This age-old question has many facets depending on who you ask.
This age-old question has many facets depending on who you ask. Many believe that happiness and joy will come from having a successful career. For others, its financial wealth and security. And for some, it comes from having loving family and friends.
According to the Harvard Study of Adult Development, the longest running study of 75 years, led by psychiatrist Dr. Robert Waldinger, the answer to having a good life is about having good relationships.
He shares three life lessons from his ongoing research:
- Social connections are really good for us and loneliness kills
- The quality of your close relationships matter more than quantity
- Good relationships don’t just protect our bodies, they protect our brains
Take a look at Dr. Waldinger’s Ted Talk: Lessons from the longest study on happiness.
Here is another resource on social wellness to be easily digestible:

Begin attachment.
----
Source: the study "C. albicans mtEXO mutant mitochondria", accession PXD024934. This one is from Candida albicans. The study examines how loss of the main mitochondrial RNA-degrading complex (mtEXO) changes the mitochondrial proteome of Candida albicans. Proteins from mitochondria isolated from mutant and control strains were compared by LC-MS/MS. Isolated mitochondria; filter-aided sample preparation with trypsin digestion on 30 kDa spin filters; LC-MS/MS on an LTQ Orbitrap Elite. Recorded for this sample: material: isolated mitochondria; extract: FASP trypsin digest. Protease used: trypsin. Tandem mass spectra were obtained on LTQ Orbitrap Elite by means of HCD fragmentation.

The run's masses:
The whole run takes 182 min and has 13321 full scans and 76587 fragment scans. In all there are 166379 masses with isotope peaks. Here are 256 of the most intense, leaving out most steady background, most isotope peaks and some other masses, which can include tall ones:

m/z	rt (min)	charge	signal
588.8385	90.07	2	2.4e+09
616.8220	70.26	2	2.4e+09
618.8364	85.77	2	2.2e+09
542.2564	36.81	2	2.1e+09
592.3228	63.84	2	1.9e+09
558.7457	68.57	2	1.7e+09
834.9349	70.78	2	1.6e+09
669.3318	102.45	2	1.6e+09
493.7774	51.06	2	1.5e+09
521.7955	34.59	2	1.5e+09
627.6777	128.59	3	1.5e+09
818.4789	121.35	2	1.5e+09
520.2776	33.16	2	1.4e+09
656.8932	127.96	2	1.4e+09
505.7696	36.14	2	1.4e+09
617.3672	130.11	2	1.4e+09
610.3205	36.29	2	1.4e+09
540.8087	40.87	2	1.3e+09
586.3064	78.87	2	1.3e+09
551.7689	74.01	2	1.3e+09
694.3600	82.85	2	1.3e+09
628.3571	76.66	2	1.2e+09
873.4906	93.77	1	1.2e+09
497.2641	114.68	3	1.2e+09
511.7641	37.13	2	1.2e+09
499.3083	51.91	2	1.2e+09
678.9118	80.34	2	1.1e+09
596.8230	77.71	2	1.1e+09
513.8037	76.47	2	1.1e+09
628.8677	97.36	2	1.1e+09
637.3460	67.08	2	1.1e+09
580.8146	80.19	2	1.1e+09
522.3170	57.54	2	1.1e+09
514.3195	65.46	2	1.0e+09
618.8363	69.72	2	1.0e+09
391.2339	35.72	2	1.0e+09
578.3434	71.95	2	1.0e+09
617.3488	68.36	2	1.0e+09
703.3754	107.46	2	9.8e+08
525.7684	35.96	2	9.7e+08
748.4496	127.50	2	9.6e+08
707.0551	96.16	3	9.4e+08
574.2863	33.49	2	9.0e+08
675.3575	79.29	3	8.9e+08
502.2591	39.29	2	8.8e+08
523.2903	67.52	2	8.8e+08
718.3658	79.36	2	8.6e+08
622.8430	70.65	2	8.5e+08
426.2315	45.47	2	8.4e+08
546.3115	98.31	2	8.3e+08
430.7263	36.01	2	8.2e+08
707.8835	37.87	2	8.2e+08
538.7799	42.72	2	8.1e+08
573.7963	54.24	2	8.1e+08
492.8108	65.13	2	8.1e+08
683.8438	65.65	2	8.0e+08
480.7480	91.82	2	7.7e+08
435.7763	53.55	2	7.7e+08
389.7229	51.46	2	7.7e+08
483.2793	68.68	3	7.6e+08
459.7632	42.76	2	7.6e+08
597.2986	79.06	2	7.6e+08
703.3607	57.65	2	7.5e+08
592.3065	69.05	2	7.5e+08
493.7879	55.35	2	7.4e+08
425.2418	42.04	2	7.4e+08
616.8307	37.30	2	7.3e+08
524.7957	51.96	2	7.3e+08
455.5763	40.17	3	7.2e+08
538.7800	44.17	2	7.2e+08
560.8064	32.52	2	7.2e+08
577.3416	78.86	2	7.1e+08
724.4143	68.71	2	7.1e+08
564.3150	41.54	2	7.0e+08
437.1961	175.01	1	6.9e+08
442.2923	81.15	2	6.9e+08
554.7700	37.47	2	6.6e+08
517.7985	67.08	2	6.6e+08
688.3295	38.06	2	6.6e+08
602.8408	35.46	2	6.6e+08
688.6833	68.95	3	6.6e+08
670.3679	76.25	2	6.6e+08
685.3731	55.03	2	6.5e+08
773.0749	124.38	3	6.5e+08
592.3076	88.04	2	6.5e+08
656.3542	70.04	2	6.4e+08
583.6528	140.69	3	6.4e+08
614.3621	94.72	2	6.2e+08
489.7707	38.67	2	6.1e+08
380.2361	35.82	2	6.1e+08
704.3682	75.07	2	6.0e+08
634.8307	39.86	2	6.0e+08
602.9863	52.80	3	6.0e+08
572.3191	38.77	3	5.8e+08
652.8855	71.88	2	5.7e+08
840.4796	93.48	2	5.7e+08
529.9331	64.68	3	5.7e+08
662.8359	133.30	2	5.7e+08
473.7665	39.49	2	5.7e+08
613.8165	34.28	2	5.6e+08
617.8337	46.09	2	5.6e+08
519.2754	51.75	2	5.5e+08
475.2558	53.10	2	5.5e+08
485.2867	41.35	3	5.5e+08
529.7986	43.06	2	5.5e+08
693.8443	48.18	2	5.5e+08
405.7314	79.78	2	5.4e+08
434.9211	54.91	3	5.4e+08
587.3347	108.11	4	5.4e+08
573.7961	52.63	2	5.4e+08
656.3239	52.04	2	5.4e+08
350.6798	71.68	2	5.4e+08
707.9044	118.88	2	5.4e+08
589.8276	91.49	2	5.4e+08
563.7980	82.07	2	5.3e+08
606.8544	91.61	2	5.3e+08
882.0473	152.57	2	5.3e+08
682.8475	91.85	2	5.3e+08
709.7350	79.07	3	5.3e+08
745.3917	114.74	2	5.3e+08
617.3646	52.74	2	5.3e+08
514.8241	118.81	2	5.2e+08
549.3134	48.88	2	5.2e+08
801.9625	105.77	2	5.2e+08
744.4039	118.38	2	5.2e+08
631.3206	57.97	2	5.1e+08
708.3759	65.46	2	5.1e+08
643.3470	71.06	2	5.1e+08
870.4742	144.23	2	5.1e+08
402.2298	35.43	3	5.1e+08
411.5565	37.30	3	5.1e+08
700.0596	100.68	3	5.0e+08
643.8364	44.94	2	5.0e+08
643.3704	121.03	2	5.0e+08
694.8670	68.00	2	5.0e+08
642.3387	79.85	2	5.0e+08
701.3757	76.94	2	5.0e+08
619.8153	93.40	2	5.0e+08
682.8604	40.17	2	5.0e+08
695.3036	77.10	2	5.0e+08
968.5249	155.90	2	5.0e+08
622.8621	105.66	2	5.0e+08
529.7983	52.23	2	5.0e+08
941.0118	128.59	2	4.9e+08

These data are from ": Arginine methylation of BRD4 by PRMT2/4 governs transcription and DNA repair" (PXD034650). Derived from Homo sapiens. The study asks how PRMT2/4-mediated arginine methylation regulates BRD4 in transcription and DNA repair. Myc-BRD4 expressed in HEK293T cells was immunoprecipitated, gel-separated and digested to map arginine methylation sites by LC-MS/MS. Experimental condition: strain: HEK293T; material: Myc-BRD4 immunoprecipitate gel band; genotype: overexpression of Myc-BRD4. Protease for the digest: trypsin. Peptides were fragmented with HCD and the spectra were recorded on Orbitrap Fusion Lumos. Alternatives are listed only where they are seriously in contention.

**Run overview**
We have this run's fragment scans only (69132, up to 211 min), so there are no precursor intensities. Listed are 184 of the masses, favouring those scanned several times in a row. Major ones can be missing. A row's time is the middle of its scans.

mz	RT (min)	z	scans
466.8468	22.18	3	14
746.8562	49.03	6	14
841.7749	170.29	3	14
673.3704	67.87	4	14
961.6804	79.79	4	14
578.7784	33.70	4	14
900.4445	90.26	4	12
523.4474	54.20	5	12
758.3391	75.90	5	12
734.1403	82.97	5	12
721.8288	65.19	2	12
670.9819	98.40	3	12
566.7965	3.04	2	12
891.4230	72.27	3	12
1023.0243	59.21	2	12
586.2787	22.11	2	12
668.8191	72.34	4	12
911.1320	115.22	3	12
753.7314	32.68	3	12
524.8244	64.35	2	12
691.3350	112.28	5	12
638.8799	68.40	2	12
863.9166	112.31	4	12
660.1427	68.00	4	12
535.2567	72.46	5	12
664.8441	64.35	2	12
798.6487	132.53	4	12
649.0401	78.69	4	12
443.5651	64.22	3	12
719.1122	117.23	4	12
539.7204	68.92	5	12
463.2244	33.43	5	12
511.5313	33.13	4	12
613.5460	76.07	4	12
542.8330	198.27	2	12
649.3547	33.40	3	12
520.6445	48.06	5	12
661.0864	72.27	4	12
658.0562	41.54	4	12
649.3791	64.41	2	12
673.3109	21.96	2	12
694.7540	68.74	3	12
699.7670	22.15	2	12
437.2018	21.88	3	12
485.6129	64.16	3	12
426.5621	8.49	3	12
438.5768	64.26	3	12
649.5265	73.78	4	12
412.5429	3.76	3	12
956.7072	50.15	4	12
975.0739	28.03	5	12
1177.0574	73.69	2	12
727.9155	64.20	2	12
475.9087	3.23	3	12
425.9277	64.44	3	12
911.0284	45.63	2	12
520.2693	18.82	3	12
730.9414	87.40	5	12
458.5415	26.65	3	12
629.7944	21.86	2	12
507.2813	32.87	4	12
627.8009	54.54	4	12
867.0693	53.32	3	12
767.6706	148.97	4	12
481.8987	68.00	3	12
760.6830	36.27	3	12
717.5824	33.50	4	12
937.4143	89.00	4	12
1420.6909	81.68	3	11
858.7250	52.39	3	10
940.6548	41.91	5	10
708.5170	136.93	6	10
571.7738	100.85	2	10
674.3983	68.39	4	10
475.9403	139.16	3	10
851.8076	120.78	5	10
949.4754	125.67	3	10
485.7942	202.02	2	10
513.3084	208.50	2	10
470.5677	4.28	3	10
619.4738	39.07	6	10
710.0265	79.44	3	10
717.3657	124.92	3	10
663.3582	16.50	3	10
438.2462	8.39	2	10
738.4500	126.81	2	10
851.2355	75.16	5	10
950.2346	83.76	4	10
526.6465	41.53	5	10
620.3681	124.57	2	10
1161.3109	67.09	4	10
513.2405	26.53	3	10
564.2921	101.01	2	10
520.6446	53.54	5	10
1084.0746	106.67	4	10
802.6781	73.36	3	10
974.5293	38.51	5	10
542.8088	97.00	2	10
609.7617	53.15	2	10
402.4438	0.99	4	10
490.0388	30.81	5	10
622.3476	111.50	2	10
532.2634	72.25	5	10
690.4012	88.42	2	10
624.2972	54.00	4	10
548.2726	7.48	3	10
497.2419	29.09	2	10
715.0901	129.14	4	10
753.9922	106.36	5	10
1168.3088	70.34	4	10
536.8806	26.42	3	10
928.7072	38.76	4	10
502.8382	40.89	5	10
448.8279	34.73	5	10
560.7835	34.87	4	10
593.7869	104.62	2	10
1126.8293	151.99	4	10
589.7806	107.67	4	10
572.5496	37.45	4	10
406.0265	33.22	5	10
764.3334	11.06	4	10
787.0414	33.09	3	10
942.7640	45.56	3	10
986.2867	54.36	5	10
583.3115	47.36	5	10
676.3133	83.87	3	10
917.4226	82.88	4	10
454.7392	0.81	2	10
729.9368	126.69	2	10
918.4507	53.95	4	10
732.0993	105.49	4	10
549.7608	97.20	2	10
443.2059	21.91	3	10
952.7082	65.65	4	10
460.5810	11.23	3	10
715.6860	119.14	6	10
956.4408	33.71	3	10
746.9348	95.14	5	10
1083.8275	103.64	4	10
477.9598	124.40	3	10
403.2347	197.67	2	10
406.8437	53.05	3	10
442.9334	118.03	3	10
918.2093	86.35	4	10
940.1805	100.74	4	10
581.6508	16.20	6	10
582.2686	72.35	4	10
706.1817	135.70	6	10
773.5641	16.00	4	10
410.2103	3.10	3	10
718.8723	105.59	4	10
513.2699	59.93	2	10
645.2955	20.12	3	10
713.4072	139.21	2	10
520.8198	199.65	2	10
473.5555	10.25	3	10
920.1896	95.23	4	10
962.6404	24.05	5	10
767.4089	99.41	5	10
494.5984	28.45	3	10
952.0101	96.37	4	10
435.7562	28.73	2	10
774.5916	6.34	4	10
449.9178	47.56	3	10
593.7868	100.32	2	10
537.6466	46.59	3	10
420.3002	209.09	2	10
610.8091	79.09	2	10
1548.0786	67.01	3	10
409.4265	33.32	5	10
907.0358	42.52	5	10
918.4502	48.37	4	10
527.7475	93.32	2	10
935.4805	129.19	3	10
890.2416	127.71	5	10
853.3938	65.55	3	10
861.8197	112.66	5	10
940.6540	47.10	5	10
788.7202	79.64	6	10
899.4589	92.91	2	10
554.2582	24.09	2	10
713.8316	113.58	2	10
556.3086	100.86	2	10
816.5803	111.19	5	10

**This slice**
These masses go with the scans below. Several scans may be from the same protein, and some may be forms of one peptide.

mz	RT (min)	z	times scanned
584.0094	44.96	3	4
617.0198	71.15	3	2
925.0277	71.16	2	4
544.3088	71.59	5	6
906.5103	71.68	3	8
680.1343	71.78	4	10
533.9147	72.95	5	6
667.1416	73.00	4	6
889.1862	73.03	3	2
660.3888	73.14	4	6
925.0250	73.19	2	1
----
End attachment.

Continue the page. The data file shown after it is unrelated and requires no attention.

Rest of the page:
- Make connections - join a hobby group, do volunteer work
- Take care of yourself while caring for others - get organized, take breaks, ask for help
- Get active together - start a walking group with friends
- Bond with your kids/family - spend intentional time in activities
- Build healthy relationships - recognize how other people influence you, ask for what you need from others
- Shape your family’s health habits - be a role model, make healthy choices easy
Another important point about social wellness and fostering healthy relationships is boundaries.
Brene Brown, American professor, author and researcher on shame and vulnerability said this about boundaries: “We cannot connect with someone unless we’re clear about where we end and where they begin. If there’s no autonomy between people, then there’s no compassion or empathy, just enmeshment.”
Here’s another resource on setting healthy boundaries.
Here’s to happy, healthy, and meaningful connections with each other!